Dual extrusion thoughts?



  • So, this year has been a bit crazy, and I didn't get near as far as I was hoping, on my custom printer (I had hopes of being able to get more time at home, but that was short-lived). To make sure I can get one going over the coming months, then maybe add to it later, I'm reigning in my feature set. One absolute must is dual outputs, with one being a high flow type (Volcano if shared X, or Dragon high-flow if IDEX). A single carriage would allow for one bundle of cables and tubing, and one X/Y mechanism. IDEX would prevent interference, but require more parts, more space, and more tuning, assuming the shared carriage would work alright.

    I notice some people use things like Chimeras, and even same-plane V6s, with no real issues. Many others can never get them working right, and give up, going to very different mechanisms. Does anyone have any insight into what causes these experiences, both ways? FI, for the idle hotend marring prints, would faster printing mitigate that, maybe, or going colder for idle, with (small) ooze shield or purge tower?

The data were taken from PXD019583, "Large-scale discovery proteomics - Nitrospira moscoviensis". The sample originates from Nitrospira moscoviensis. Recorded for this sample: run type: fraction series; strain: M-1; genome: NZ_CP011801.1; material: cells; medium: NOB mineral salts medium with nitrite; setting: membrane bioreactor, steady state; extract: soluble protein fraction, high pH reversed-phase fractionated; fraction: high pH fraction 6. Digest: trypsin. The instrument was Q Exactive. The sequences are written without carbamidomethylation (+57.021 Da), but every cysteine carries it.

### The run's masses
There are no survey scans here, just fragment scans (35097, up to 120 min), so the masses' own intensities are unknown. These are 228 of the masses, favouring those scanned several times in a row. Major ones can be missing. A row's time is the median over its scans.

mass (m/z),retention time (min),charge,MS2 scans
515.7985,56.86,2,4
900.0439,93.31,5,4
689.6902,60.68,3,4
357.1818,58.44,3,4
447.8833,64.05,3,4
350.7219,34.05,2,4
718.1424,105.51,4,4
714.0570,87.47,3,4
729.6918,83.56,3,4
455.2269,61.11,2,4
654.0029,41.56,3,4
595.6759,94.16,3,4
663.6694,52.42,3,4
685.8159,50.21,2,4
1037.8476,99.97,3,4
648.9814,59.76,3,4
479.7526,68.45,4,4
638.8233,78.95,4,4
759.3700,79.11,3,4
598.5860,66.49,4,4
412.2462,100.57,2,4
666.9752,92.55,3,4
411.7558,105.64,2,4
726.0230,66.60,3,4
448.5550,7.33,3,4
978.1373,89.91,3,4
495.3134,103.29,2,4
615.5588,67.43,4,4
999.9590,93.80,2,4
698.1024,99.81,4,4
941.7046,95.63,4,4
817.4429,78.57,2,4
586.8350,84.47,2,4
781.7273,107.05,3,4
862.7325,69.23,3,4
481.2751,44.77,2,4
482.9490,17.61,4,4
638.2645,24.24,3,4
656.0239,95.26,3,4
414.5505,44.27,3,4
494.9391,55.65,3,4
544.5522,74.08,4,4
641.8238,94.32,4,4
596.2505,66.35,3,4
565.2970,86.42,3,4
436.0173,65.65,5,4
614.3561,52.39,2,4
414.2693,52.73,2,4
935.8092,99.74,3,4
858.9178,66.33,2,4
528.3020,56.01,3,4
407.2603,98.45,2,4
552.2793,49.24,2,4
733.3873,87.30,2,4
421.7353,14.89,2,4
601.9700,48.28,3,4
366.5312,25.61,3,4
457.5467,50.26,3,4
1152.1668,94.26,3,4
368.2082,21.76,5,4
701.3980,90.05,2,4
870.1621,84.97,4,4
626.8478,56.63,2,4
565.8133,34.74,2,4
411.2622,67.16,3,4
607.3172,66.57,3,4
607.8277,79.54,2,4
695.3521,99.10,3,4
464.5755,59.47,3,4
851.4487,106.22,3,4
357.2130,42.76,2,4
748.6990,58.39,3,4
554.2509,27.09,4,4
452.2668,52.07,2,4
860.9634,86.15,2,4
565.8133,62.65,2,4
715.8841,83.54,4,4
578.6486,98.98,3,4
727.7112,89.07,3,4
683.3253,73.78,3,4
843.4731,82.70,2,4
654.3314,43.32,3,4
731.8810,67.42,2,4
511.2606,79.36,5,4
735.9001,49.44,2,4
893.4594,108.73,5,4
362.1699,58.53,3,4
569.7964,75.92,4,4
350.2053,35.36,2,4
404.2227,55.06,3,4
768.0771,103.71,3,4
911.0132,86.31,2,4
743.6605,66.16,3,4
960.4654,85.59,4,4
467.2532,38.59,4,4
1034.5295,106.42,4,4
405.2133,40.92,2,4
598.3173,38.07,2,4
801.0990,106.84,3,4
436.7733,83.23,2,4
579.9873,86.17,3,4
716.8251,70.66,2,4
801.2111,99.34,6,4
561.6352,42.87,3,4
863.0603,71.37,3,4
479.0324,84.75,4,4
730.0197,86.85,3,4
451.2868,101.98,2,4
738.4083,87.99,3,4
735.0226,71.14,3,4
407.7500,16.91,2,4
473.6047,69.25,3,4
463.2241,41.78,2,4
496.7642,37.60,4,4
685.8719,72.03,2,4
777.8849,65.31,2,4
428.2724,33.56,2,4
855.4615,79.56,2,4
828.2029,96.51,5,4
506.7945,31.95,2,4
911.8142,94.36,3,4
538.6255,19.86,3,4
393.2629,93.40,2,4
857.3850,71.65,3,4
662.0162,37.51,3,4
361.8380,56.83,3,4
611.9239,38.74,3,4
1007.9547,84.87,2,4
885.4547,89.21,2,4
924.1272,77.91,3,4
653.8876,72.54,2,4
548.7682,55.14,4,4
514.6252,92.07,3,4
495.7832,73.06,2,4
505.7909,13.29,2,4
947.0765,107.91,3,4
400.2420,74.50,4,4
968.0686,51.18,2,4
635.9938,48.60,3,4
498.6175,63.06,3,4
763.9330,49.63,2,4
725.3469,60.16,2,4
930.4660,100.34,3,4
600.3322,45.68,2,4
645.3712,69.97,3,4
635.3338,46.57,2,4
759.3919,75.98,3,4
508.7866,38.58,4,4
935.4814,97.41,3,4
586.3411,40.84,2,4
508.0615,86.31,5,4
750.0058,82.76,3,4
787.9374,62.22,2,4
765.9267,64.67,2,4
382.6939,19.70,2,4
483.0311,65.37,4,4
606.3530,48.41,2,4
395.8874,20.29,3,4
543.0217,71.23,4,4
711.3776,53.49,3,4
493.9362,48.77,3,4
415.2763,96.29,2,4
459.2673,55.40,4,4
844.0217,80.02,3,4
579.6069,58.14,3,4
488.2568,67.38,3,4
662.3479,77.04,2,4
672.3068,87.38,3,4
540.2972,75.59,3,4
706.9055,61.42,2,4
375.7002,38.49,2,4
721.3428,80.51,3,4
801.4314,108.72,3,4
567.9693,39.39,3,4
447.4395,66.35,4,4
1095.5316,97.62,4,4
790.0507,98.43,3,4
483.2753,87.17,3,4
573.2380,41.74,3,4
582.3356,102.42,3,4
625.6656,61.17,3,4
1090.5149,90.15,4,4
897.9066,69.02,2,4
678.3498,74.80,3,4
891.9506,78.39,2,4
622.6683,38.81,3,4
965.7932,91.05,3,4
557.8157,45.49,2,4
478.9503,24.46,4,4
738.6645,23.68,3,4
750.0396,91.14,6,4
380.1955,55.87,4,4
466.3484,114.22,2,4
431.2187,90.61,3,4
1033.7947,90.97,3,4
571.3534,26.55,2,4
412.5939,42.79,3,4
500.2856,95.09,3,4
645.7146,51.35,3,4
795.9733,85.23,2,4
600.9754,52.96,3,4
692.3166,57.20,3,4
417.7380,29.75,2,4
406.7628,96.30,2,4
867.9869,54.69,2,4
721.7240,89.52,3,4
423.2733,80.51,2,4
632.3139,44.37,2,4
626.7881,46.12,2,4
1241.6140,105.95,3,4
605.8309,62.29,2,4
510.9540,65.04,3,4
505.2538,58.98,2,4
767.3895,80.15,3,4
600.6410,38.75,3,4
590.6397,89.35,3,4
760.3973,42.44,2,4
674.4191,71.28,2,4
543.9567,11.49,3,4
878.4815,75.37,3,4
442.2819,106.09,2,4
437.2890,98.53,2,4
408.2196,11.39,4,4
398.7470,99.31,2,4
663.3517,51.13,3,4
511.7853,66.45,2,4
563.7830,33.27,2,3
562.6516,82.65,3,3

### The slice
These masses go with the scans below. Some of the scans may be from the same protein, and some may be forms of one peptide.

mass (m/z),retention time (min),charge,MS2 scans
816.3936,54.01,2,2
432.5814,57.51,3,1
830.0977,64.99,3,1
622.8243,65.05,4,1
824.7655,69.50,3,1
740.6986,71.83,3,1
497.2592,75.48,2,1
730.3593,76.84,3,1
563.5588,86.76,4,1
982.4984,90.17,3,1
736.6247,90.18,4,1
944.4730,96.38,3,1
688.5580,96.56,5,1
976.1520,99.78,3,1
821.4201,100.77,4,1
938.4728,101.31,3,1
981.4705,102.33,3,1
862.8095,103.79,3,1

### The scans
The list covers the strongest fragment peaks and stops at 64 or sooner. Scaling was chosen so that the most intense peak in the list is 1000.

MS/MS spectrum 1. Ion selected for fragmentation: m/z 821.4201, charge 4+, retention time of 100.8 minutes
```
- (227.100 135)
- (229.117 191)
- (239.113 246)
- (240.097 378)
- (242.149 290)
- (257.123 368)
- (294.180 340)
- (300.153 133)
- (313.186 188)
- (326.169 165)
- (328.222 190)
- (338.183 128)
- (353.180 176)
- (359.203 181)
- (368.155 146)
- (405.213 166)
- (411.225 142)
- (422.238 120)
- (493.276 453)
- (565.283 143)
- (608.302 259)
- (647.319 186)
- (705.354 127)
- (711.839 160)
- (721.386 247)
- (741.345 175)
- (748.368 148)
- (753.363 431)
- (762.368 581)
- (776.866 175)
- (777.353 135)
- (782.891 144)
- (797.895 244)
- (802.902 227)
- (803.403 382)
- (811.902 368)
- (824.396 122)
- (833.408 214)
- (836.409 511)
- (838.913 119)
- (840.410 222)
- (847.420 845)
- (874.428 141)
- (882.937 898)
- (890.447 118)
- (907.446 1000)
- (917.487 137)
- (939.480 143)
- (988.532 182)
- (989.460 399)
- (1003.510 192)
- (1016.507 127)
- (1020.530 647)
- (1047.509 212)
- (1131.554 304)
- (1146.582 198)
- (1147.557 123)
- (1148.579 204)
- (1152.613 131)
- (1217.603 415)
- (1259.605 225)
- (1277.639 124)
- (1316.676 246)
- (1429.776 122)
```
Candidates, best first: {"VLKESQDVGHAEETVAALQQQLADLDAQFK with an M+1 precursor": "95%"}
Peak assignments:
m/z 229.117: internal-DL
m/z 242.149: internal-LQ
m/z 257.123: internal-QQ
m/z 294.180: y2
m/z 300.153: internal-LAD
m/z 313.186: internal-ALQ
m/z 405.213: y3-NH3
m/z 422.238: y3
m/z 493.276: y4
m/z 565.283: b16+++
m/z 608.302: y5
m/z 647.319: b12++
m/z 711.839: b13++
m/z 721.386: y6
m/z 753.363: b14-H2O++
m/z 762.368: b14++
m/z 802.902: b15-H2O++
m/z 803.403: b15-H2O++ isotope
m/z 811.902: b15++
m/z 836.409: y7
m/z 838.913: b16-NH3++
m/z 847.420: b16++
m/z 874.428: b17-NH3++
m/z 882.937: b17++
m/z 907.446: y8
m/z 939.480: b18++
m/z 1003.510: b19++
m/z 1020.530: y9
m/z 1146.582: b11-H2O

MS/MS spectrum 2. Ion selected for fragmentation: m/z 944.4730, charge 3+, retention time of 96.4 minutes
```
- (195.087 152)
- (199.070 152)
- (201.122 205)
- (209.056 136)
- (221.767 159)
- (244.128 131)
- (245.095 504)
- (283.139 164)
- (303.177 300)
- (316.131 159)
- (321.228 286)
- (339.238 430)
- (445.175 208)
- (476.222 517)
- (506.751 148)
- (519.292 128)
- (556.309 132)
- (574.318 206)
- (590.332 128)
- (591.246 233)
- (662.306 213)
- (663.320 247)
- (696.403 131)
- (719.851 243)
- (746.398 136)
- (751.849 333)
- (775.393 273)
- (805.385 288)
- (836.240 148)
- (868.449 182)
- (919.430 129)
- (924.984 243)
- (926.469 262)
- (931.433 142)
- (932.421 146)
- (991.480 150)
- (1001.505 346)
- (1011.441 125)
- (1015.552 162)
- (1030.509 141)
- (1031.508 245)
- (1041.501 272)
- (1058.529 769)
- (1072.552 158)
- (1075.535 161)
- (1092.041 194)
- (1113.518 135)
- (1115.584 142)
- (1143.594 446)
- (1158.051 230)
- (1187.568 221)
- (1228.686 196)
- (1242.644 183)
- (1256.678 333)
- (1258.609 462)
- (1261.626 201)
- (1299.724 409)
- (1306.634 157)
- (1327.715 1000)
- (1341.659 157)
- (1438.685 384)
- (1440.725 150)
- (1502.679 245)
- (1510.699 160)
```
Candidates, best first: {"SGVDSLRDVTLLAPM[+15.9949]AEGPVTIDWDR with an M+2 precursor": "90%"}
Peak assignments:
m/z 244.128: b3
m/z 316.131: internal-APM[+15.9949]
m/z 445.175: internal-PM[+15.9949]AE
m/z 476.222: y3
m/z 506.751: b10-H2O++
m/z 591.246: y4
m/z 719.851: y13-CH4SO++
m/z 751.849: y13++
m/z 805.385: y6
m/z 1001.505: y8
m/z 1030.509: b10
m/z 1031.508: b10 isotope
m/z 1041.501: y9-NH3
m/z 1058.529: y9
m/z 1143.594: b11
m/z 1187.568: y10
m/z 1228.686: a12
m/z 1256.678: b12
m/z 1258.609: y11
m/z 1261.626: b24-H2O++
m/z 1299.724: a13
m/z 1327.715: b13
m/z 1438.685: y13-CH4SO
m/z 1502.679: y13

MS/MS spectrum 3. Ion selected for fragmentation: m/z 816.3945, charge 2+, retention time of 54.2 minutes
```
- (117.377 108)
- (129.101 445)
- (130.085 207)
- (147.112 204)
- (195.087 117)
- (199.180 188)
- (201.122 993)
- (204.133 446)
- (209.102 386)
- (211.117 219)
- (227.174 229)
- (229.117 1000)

• The biggest problems I had when using multiple nozzles on the same carriage, is getting them at exactly the same height and then living with the fact that the "unused nozzle" will always ooze ever so slightly as it cools (or warms) and so always drags unwanted filament across the print. I changed to mixing hot ends (multiple inlets, single nozzle) to mitigate those problems but mixing hot ends bring their own, different problems and don't help if your interest is using filaments wither very different temperature requirements. I'd either go IDEX or tool changer personally.



  • Originally, I was going to try tool changing from the start, but I'm more interested in getting something going, now, that's a bit more proven, and easy to implement (which now includes CoreXYU/XYUV). There are several things I'd like to try, but embedding TPU into prints, choosing to print coarser stuff faster, without swapping hotends and nozzles a lot, heating it and venting it out a window (for funky fuming filaments), and to make it cat-proof (spools need to go in the enclosure, too), are the key things.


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